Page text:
MDLEAMaritime Drug Law Enforcement Act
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27) While the MDLEA and the acts preceding it served the United States' efforts in the drug war overseas, the application of the MDLEA has not been entirely consistent among the courts.
Before the enactment of the MDLEA, several courts dealing with drug trafficking crimes overseas required the establishment of a nexus between the activities of foreigners on vessels carrying narcotics and the interests of the United States, relying on international principles of jurisdiction.
Courts applying the MDLEA since its inception in 1986 agree that the Piracies and Felonies Clause provides constitutional authority for the legislation, but are split on whether courts have constitutional jurisdiction to apply the MDLEA without a nexus.
Nueci-Pena, the First Circuit Court of Appeals considered whether the MDLEA exceeded its constitutional jurisdiction by not requiring a nexus between the criminal conduct and the United States.
The Coast Guard constructed its proposal for the MASLEA in close cooperation with the Department of Justice using the MDLEA as a model.
3, 2010) (discussing history of maritime drug law enforcement prosecutions prior to passage of the the MASLEA, DOJ difficulties in applying title 21 offenses to major drug interdiction cases in the "transit zones" in the Eastern Pacific ocean and Caribbean, and the joint DOJ-Coast Guard effort to encourage Congress to pass the MDLEA as a law dedicated to the unique nature of maritime drug trafficking).
Effective analysis of extraterritorial application of the MDLEA requires a precise definition of jurisdiction so that a clear distinction can be drawn between the right to make rules and the right to enforce them.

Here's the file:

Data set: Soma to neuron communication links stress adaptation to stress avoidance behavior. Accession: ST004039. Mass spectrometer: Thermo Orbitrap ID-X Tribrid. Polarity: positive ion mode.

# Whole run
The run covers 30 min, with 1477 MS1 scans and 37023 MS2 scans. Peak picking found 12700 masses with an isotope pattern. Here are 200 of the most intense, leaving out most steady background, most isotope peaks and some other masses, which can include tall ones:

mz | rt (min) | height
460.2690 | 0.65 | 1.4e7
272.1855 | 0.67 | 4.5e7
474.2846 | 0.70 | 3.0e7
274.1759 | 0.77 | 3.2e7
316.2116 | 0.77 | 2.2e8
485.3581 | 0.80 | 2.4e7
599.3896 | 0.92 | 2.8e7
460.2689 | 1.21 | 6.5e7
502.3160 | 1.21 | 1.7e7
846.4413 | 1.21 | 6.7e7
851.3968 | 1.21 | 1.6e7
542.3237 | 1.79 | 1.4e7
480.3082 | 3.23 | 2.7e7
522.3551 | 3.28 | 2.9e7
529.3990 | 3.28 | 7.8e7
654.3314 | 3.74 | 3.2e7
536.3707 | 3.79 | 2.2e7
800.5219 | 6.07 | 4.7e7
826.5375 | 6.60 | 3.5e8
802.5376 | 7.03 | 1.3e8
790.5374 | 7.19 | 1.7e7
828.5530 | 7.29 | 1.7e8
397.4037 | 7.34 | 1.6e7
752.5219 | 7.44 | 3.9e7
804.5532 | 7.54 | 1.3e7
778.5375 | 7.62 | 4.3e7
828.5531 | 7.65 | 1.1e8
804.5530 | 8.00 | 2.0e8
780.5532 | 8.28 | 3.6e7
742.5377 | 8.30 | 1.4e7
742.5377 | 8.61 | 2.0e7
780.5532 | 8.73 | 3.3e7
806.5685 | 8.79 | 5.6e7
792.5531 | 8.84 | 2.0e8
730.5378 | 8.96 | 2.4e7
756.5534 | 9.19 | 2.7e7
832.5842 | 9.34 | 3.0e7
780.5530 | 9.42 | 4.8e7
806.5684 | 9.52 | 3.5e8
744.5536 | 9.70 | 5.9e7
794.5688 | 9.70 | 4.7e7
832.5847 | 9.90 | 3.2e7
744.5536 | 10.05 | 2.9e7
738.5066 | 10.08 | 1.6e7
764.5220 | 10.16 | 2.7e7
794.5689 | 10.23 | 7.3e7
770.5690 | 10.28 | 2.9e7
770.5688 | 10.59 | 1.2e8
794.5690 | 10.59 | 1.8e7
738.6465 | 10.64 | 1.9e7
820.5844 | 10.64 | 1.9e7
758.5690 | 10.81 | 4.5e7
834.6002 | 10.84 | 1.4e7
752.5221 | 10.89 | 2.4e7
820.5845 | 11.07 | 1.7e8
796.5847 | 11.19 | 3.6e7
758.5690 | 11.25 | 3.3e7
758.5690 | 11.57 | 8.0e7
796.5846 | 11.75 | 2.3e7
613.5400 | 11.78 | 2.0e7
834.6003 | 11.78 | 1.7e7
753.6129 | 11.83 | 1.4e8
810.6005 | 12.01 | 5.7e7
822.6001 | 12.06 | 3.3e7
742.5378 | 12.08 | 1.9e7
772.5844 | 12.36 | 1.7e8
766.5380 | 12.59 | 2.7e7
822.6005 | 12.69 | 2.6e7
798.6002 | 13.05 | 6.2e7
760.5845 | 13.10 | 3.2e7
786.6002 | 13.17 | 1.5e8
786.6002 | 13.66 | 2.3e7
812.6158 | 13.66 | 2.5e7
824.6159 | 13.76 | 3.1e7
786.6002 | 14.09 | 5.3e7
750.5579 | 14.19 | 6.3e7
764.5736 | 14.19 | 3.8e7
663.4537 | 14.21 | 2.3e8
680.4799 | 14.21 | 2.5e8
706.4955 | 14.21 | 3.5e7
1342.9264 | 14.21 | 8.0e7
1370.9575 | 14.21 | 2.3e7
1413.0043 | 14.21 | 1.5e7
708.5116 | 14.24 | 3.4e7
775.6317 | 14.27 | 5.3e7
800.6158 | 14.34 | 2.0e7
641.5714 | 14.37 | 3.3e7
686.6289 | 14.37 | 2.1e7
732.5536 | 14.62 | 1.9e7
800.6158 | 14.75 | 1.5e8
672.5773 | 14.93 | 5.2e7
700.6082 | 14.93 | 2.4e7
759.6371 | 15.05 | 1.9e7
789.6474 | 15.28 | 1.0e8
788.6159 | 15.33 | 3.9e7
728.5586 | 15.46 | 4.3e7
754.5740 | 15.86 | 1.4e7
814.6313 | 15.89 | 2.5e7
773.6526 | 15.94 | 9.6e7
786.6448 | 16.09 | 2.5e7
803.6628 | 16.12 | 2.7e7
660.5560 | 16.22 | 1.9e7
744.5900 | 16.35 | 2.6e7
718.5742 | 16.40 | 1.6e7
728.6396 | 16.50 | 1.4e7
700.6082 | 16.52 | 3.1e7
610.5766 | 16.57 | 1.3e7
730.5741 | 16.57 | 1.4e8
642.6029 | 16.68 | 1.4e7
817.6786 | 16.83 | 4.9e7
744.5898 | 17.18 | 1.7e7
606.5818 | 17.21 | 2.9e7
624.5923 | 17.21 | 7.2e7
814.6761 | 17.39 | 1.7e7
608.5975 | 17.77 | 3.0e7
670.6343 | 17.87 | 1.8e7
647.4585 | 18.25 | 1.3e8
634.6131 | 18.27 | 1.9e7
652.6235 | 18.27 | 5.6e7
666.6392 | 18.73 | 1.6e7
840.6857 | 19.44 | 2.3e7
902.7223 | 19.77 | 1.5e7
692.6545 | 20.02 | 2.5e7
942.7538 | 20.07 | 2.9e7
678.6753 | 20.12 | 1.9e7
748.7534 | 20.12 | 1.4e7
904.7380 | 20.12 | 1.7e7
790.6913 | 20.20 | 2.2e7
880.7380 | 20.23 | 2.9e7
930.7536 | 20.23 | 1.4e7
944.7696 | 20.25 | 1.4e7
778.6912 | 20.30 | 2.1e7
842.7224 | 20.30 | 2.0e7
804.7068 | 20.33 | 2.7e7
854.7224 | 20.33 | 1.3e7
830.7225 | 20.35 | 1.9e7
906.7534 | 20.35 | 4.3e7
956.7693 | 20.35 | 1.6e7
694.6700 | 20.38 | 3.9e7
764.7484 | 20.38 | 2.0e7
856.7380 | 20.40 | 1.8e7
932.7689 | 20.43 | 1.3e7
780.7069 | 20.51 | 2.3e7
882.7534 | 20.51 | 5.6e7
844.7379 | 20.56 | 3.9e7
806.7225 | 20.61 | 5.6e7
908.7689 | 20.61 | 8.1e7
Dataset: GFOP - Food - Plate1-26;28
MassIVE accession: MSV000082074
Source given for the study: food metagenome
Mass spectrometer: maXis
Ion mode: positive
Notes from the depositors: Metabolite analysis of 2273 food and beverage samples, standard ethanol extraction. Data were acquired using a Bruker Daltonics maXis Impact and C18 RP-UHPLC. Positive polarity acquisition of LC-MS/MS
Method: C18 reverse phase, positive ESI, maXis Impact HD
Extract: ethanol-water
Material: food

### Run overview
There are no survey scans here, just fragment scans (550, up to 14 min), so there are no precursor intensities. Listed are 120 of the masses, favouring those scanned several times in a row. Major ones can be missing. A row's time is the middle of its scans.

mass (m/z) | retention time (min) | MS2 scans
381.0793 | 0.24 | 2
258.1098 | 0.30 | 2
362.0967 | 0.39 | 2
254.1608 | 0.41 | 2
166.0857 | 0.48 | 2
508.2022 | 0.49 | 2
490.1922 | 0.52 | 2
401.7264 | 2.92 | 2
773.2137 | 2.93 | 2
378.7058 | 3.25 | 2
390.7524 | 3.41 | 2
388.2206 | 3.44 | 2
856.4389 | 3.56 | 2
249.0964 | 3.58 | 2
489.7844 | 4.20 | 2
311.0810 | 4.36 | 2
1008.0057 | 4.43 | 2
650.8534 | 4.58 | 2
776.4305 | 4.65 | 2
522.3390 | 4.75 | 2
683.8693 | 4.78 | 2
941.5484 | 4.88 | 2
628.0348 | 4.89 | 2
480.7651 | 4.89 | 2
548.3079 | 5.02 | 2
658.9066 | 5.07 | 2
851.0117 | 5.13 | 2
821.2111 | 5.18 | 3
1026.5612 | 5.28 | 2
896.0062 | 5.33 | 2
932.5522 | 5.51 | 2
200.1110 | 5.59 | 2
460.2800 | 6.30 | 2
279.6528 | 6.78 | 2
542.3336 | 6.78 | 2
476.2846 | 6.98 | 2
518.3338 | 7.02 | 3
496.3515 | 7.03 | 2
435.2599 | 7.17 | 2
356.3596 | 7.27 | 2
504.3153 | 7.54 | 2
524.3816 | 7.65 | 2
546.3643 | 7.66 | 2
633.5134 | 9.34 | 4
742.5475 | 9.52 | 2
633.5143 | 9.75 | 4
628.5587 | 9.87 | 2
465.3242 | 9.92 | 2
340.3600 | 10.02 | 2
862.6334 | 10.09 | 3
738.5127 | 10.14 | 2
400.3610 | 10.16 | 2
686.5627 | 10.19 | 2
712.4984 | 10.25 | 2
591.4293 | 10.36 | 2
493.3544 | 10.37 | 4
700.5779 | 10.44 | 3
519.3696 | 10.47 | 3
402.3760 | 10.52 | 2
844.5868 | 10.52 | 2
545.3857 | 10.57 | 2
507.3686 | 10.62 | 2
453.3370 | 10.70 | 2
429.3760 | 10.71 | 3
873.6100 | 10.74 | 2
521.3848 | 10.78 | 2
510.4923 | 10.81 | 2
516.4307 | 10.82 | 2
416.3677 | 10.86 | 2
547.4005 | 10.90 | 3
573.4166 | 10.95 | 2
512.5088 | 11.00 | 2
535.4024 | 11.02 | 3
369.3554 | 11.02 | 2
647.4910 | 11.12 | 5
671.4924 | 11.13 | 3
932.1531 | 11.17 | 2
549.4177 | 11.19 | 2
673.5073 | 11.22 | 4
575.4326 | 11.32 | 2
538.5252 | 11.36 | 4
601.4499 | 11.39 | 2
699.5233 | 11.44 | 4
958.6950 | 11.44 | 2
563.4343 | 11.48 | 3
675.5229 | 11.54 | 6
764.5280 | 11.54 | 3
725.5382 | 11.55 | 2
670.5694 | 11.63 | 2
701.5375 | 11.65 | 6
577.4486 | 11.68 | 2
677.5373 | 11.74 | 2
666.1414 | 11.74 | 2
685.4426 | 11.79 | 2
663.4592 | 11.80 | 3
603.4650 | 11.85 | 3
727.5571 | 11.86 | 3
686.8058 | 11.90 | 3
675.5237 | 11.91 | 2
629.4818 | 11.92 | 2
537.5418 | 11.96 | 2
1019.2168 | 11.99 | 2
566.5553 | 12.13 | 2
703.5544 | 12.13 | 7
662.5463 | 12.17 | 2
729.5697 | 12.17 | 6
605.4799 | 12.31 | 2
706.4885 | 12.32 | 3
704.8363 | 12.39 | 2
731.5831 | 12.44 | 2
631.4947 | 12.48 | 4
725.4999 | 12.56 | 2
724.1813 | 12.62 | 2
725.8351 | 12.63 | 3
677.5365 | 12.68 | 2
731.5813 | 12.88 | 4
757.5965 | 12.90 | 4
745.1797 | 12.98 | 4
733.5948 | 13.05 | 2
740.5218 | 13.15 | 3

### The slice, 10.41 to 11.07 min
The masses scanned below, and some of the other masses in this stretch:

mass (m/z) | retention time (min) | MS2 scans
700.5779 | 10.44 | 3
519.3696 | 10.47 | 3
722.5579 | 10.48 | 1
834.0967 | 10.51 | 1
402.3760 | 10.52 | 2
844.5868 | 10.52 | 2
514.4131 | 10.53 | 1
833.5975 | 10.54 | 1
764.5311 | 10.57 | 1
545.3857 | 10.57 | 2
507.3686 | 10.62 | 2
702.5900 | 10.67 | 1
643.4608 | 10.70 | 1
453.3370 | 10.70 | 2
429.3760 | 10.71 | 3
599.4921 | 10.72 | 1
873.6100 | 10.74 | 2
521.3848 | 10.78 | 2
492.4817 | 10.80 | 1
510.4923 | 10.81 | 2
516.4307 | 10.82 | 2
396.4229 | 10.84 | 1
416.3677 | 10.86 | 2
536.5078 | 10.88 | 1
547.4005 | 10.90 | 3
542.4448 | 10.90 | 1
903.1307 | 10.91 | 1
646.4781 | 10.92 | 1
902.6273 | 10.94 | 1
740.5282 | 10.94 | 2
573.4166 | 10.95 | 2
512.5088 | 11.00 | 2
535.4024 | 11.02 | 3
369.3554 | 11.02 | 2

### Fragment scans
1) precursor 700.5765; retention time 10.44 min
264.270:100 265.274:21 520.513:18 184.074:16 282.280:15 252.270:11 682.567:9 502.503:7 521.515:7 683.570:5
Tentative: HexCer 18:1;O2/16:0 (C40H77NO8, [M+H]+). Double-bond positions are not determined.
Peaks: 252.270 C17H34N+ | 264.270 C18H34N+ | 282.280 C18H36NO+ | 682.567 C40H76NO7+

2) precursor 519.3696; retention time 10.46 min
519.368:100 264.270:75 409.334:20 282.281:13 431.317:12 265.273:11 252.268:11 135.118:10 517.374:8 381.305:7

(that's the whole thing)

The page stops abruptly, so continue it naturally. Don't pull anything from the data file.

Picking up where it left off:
In order for the MDLEA to satisfy prescriptive jurisdiction, the Constitution of the United States must grant Congress the authority to enact a statute governing the proscribed behavior and Congress must express the necessary intent to regulate the conduct.
ability to prosecute drug smugglers," (46) Congress still found it necessary to "facilitate enforcement by the Coast Guard of laws relating to the importation of illegal drugs" (47) by enacting the MDLEA in 1986.
20) On appeal, the defendants challenged the sufficiency of evidence, the finding of MDLEA jurisdiction under the stateless vessel analysis, and the trial judge's employment of the preponderance standard to make that determination.
27) The statelessness of a vessel is the threshold determination for a sovereign's exclusive jurisdiction over a vessel to transform into the common jurisdiction of any state, and it is within this custom that the MDLEA authorizes extraterritorial enforcement.
In 1996, Congress amended the MDLEA, expanding prosecutorial power by weakening foreign nation consent qualifiers, explicitly removing violation of international law as a defense, removing jurisdiction from classification as an element of the offense, and granting judges sole authority over jurisdiction.